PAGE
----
Issues such as the Turkish-linked military presence on Libyan territory to be discussed

Tripoli hosts Turkish-Libyan talks

AFP/ADEM ALTAN - Turkey's Foreign Minister Mevlut Cavusoglu

Just a couple of days before Turkish-Egyptian meetings are due to take place in Cairo to explore a possible diplomatic rapprochement between Turkey and Egypt, Ottoman Foreign Minister Mevlut Cavusoglu will meet in Libya's capital Tripoli on Monday, with the head of government Abdul Hamid Dbeiba and Foreign Minister Najla al-Manqoush, to discuss various issues such as the implementation of the memorandums of understanding signed between the Eurasian and North African countries for the coming years, as reported by local media and picked up by Al-Arabiya.

Libya's prime minister-designate Abdul Hamid Dbeiba visited Ankara last month to meet with Ottoman President Recep Tayyip Erdogan. This marked an important meeting between the Turkish leader and the new leader of the Libyan government, recognised by the parties currently in conflict in the framework of the Libyan civil war that has been going on since 2014 and has so far been pitting the former Government of National Accord led by Fayez al-Sarraj against the Libyan National Army of Marshal Khalifa Haftar, associated with the other Eastern Executive in Tobruk. After the fall of Muammar al-Gaddafi's regime in 2011, a power struggle ensued between warring factions and the conflict festered with the confrontation between the Government of National Accord and Haftar's Libyan National Army, which has been marked by the interference of various powers aligned with the different warring parties and with interests in Libya's resources, especially oil, and in the geostrategic position of the North African nation. 

Turkey came into the fray by supporting Fayez al-Sarraj's forces following the pact signed by al-Sarraj himself and Erdogan at the end of 2019, which ensured Turkish military support for this side and divided up areas of exploitation in the eastern Mediterranean, something that came into conflict with neighbouring European countries such as Greece and Cyprus, which, together with the European Union, denounced Turkish expansionism and the alleged violation of their own maritime borders.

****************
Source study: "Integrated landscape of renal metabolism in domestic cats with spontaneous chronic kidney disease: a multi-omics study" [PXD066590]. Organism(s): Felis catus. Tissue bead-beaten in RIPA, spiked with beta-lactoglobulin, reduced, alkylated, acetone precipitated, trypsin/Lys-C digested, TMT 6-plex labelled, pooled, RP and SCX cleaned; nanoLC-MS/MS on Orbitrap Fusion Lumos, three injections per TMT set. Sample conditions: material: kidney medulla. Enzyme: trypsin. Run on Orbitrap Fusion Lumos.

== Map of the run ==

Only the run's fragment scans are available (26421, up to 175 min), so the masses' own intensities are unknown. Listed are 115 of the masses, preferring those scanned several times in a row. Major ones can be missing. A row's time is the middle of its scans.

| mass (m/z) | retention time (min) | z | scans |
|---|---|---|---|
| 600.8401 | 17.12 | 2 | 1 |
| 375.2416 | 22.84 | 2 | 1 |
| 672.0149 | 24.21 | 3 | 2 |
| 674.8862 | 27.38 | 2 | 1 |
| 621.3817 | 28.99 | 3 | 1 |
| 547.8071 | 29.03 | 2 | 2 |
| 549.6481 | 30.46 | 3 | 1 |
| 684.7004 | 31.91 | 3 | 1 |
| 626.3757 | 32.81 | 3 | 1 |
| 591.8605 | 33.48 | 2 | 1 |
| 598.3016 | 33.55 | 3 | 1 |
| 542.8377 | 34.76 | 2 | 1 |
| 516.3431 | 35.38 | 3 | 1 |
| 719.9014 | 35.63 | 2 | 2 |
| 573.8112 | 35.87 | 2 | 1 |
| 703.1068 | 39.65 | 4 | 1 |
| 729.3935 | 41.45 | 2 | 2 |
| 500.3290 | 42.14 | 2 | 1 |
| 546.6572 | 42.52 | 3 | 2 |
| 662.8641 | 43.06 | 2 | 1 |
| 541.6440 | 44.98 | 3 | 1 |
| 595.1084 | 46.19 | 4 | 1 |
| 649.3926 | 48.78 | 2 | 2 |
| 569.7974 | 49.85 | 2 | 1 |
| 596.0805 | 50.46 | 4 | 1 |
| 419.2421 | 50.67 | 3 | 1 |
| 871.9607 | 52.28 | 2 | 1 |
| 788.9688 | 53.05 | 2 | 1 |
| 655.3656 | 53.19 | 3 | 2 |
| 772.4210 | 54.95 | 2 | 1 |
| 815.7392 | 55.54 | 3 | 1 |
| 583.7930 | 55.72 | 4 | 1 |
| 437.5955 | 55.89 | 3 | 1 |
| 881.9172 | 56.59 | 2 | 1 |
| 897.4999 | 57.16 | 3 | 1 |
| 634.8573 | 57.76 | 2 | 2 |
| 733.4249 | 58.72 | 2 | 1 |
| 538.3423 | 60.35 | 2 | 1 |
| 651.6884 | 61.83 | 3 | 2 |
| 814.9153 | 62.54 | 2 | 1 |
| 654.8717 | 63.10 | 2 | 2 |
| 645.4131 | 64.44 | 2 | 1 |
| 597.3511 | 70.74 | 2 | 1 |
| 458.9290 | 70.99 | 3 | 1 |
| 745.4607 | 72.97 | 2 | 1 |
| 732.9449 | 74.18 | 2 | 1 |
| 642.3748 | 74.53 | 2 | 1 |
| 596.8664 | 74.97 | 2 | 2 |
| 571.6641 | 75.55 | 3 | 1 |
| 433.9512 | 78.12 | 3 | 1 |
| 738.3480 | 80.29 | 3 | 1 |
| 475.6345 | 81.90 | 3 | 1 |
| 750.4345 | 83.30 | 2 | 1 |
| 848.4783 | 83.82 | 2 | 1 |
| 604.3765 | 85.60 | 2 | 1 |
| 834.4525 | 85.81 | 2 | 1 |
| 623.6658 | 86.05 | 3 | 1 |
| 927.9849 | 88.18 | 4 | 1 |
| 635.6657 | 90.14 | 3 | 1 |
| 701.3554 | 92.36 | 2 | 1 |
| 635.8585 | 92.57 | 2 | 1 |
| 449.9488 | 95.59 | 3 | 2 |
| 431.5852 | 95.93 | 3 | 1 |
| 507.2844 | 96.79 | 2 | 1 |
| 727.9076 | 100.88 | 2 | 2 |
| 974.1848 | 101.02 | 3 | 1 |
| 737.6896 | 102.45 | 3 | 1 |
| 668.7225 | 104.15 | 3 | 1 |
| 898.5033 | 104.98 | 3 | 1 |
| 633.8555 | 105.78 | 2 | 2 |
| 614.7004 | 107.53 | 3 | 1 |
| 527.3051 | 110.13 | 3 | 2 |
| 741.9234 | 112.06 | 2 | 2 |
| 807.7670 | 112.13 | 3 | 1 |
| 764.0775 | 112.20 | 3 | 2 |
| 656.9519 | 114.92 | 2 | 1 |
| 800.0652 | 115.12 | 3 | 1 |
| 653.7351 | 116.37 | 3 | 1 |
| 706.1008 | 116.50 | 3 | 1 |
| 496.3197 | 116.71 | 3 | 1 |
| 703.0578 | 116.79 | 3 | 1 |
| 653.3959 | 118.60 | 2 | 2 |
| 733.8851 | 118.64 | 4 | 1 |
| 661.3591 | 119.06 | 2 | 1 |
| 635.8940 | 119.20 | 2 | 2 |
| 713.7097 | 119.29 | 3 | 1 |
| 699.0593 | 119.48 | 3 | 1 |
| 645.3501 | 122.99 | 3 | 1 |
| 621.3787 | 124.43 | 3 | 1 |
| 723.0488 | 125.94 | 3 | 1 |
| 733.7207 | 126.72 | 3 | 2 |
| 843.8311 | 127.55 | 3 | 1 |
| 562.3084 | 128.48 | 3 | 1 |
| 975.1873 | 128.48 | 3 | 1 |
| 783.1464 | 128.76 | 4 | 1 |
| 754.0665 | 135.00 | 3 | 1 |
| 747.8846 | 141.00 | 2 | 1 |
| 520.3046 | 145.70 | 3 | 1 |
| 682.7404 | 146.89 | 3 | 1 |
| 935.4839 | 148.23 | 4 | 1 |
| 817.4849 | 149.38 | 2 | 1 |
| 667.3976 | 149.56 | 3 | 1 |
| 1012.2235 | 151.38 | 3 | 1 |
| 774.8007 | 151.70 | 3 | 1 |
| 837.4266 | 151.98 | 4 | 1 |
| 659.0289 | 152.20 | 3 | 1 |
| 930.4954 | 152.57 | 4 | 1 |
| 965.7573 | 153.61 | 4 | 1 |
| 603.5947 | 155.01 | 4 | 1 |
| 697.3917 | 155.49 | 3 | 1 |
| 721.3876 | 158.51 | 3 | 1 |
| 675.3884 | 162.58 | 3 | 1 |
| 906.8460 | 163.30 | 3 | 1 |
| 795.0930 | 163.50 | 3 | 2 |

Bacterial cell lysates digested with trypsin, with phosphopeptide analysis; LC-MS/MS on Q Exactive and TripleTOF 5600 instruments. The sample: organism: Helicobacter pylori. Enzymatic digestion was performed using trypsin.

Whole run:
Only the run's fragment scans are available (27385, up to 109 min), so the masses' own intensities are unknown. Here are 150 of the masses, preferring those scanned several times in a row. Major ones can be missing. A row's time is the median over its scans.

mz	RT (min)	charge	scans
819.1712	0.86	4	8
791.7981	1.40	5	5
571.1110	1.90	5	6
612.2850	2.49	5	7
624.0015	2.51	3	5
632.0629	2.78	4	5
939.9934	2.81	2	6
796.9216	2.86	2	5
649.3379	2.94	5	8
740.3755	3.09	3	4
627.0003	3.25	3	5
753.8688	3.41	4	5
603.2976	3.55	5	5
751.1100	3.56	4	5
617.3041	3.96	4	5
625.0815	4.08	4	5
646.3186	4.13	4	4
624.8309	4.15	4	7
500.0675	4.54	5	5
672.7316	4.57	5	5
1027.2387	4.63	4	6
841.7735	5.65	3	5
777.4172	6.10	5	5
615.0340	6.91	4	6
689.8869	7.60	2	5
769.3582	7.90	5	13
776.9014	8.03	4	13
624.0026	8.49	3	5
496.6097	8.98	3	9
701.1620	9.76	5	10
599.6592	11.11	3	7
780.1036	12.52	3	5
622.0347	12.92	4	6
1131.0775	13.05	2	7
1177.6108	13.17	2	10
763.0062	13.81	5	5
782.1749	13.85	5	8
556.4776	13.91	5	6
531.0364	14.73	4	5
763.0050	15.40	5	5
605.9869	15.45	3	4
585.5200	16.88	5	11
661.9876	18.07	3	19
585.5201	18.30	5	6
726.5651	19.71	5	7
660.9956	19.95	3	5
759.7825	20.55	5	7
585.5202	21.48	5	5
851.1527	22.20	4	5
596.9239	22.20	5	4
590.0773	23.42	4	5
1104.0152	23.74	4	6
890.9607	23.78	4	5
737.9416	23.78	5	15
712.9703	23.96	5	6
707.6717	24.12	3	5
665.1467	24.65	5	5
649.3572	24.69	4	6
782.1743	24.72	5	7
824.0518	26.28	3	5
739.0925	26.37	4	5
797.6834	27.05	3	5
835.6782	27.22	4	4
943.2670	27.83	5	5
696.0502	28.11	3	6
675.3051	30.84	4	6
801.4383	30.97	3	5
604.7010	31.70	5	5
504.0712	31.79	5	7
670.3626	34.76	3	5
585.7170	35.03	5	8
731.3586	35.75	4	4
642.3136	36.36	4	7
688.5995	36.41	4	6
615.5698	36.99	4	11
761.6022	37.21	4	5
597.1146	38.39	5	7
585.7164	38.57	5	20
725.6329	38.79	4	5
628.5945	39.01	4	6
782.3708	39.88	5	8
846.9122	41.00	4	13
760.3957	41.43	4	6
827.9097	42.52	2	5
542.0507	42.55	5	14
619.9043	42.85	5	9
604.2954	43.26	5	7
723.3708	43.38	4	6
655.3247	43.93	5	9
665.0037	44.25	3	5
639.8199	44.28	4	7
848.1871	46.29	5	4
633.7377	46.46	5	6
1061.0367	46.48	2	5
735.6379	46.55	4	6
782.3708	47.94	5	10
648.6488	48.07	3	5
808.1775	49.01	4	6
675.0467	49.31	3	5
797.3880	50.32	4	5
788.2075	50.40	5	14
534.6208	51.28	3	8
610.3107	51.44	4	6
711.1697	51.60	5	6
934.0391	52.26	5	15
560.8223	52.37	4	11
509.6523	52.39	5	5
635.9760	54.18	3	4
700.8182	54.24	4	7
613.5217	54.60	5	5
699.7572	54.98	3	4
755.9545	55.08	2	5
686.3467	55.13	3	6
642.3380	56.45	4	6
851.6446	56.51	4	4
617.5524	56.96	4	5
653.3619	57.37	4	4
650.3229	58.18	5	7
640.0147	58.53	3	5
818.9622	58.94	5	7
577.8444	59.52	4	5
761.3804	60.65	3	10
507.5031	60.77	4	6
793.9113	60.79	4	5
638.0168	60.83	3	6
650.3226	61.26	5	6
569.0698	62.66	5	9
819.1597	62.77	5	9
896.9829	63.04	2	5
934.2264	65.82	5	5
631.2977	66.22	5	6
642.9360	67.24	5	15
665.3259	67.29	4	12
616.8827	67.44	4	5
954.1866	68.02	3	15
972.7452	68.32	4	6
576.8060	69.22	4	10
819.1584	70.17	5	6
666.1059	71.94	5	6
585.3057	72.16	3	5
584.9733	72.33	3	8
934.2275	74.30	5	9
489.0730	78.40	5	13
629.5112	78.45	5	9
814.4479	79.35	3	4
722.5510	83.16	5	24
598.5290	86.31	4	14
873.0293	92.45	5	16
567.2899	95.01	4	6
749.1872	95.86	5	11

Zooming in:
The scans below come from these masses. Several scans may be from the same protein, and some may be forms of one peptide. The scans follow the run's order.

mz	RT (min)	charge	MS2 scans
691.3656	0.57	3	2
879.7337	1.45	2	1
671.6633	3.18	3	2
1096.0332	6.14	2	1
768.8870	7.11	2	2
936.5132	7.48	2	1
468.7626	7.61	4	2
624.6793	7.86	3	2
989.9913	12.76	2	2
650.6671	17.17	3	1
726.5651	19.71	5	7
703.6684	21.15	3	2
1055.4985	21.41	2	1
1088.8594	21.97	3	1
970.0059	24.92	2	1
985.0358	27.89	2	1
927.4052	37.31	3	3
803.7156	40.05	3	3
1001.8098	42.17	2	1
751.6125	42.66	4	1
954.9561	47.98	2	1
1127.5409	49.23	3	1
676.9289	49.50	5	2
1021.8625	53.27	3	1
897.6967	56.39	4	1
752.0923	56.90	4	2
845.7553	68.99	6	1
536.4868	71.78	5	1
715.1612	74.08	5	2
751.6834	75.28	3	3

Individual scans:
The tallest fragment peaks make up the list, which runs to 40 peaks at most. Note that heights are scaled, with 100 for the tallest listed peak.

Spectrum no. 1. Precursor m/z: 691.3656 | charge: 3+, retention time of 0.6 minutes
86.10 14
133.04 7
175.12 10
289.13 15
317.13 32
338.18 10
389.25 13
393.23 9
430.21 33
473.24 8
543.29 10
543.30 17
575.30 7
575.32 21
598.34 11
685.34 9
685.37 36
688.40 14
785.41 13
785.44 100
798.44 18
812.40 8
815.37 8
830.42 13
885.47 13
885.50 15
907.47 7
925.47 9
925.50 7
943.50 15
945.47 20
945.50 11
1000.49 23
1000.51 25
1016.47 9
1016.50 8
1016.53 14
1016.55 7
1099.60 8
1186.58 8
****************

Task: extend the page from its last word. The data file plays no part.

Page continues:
El presidente de Turquía, Recep Tayyip Erdogan (derecha), y el primer ministro interino de Libia, Abdul Hamid Dbeiba, posan para una foto durante una ceremonia de firma tras su reunión en el Palacio Presidencial en Ankara

According to Al-Arabiya, Libyan diplomatic sources, quoted by local media, said that during the visit of the Turkish foreign minister, a series of bilateral issues will be discussed between the Libyan and Turkish sides, especially regarding the military presence in the cities of the western region, in addition to the issue of mercenaries and foreign fighters present in Libya. As various media have been reporting, Turkey has been sending mercenaries from Syria to Libya during this time, allegedly linked in the past to jihadist groups. Indeed, the Eurasian country is also involved in the civil war in Syria, since it entered through the Turkish-Syrian border under the pretext of harassing members of the Kurdish community, whom it accuses of terrorist acts perpetrated in southern Turkey. 

As reported by Al-Arabiya, Libyan sources indicated that the new Government of National Unity in Dbeiba supports the departure of all mercenaries and foreign fighters who have been transferred to the country from November 2019 to the present, explaining that it pays great attention to unifying the Libyan military establishment; although the presence of paid soldiers hinders this process. 

El presidente turco, Recep Tayyip Erdogan (derecha), y el primer ministro interino de Libia, Abdul Hamid Dbeiba, en el Palacio Presidencial en Ankara

Information from Libya also indicated that the Turkish foreign minister's visit to Tripoli comes two days before Turkish-Egyptian meetings are due to take place to discuss points that concern both countries, indicating that there is joint coordination between Cairo and Tripoli to expel mercenaries and foreign fighters from Libya. 

During Dbeiba's visit to Ankara last month, the Libyan prime minister and Turkish President Recep Tayyip Erdogan announced their compromise over the controversial maritime border demarcation treaty signed in 2019 that divided up exclusive areas in the eastern Mediterranean for resource exploitation. They said in a joint statement: "We call for a regional conference that preserves the rights of all eastern Mediterranean countries. Erdogan also revealed at a joint press conference with Dbeiba that all agreements with Libya have been activated and five new agreements have been signed between the two nations.